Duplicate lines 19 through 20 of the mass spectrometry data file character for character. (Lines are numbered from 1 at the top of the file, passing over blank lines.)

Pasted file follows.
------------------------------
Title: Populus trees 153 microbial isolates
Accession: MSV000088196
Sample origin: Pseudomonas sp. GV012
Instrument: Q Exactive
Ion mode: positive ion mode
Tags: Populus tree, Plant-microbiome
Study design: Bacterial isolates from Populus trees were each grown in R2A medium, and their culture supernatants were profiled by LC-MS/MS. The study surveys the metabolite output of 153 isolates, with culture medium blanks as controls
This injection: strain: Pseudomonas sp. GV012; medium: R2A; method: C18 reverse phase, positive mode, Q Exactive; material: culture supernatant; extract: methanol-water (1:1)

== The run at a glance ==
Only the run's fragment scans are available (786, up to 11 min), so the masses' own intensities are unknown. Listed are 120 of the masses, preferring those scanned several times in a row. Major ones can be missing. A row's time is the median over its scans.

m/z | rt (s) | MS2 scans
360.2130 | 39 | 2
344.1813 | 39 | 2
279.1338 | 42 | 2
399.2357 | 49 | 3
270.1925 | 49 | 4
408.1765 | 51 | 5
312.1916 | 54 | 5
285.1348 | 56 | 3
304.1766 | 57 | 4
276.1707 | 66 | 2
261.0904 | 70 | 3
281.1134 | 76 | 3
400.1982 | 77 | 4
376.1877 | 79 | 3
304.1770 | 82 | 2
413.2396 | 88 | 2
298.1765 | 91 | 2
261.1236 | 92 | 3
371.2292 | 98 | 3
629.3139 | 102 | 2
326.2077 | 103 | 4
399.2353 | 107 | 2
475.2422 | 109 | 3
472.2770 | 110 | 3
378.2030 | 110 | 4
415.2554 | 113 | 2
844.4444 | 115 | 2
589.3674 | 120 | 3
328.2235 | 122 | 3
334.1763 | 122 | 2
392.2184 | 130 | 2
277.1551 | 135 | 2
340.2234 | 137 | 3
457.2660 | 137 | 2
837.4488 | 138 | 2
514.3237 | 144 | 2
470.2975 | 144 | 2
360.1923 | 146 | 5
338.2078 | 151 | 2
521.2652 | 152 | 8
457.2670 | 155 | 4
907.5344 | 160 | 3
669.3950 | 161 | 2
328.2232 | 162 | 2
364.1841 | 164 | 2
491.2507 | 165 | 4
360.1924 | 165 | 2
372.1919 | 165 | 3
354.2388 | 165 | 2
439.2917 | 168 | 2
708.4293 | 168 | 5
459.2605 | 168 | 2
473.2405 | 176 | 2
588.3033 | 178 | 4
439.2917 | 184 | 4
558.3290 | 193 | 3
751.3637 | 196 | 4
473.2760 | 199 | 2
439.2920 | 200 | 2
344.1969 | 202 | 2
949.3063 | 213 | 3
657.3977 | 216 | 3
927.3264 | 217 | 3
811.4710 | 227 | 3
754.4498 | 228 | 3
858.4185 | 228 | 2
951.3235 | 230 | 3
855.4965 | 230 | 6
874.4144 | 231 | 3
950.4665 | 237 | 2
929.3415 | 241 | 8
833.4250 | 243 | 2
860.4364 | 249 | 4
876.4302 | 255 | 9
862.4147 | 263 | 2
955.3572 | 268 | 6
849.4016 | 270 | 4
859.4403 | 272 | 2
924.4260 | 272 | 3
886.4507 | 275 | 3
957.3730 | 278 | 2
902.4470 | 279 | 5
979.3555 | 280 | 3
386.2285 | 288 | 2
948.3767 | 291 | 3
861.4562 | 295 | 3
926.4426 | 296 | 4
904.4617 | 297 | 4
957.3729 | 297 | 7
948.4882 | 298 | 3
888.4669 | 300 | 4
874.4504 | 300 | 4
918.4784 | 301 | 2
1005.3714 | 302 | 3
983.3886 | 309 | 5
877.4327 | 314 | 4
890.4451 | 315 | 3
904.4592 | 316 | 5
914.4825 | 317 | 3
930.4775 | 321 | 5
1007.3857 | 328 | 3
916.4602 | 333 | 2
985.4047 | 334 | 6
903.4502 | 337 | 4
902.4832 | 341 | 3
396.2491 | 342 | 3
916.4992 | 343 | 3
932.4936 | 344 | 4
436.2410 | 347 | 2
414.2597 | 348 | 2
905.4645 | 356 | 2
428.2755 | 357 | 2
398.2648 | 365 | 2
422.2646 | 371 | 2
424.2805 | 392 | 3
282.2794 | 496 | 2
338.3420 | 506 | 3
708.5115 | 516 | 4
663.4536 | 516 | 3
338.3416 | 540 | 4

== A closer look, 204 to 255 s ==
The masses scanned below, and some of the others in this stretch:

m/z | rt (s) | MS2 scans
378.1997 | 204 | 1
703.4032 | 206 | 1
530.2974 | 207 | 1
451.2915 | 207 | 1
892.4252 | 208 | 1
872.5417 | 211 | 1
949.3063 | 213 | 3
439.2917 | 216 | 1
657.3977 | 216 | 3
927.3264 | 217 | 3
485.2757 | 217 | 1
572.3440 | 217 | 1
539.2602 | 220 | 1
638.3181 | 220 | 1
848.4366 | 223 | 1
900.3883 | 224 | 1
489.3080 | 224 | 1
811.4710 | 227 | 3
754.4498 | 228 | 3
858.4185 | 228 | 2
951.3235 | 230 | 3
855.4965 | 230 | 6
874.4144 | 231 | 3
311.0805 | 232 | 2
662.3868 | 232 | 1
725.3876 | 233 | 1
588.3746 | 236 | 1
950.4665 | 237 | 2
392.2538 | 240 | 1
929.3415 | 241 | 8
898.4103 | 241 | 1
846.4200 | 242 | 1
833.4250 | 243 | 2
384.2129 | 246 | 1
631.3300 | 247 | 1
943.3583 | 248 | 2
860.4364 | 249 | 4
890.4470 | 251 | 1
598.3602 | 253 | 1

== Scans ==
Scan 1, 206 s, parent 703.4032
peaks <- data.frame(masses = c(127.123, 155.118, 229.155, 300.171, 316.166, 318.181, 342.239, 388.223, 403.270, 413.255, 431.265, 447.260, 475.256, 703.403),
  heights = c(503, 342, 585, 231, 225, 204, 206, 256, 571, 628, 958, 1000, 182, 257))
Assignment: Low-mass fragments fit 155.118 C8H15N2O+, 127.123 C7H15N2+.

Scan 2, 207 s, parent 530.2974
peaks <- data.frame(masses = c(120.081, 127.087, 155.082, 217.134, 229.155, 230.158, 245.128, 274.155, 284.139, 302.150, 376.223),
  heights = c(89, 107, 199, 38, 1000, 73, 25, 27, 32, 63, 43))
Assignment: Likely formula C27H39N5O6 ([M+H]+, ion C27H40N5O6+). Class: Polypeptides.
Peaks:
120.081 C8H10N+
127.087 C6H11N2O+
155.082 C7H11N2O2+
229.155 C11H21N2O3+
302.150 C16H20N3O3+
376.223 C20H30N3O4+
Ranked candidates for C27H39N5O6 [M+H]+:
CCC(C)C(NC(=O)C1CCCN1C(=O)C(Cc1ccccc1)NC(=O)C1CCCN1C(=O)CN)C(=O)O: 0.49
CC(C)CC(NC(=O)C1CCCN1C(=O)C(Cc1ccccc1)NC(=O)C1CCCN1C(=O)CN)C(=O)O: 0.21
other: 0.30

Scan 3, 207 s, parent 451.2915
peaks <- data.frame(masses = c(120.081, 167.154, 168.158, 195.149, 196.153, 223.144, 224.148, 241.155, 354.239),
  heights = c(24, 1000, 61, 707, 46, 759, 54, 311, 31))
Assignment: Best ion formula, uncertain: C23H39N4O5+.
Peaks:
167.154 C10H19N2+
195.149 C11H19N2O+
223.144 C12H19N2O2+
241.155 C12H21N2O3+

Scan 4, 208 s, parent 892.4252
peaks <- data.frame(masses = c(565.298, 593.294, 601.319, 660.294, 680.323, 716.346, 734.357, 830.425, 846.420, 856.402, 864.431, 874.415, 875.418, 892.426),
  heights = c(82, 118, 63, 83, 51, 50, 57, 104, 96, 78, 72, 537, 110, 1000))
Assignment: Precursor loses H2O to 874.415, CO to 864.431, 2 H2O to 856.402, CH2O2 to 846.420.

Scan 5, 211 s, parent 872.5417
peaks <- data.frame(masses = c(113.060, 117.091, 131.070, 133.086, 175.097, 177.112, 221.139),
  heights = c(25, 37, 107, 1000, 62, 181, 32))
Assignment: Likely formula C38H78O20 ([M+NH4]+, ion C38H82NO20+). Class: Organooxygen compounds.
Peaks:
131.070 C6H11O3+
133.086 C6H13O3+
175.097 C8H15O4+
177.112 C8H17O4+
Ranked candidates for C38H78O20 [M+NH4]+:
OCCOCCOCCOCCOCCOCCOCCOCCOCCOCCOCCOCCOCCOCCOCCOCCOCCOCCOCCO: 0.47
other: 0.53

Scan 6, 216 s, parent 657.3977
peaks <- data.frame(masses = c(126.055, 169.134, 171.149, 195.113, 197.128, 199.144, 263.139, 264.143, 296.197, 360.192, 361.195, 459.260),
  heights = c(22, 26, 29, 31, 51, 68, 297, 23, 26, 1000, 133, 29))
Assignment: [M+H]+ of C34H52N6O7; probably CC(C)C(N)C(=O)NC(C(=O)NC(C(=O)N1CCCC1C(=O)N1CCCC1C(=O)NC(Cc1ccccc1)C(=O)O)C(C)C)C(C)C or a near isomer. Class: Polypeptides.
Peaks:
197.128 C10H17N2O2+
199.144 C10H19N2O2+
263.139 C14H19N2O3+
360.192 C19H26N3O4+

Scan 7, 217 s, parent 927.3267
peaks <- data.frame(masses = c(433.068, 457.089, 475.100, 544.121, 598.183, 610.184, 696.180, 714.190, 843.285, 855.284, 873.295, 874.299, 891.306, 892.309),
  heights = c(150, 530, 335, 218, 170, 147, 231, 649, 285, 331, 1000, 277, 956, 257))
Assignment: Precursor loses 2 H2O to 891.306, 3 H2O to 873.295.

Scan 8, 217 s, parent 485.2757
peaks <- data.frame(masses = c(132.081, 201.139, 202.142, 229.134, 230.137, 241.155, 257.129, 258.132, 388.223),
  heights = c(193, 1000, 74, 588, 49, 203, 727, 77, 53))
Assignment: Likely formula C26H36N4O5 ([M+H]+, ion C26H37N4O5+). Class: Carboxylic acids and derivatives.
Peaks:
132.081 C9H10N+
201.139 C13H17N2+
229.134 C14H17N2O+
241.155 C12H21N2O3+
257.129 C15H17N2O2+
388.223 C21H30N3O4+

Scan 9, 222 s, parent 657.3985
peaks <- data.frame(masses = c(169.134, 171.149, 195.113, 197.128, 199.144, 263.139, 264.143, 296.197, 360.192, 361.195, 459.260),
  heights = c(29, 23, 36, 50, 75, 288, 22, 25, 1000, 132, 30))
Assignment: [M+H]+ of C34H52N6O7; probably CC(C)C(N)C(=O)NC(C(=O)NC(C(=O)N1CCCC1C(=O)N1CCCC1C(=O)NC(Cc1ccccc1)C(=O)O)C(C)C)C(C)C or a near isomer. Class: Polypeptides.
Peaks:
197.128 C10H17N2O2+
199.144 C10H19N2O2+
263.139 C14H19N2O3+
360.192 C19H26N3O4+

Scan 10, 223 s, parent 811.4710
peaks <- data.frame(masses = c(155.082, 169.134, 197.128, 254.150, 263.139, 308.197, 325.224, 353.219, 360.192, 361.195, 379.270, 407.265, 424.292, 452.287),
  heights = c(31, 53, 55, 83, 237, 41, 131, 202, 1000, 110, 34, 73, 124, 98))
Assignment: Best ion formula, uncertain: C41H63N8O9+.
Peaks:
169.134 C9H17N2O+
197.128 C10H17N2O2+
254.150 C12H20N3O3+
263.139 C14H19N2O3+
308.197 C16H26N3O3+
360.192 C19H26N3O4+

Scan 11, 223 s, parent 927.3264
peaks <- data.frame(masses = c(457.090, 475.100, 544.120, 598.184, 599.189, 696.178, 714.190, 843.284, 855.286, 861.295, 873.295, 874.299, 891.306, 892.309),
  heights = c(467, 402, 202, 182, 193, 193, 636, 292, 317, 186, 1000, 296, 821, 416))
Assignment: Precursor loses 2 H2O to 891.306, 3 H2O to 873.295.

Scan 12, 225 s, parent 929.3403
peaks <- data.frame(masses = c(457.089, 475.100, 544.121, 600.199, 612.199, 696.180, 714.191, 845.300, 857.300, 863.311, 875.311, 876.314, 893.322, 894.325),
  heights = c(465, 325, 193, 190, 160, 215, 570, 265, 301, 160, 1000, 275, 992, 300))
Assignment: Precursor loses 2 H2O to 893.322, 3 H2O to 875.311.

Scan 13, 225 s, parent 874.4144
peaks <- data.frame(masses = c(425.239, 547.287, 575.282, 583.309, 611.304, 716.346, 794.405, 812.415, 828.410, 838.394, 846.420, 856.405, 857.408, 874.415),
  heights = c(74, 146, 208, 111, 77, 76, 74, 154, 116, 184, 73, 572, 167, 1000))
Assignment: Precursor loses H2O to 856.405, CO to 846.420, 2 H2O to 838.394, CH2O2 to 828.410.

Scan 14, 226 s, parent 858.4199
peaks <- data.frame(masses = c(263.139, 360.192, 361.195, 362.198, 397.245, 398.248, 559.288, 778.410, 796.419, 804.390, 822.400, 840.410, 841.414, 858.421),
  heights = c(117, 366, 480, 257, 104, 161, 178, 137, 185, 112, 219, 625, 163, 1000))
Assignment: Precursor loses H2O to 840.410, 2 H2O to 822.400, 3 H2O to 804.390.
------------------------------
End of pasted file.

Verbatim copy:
285.1348 | 56 | 3
304.1766 | 57 | 4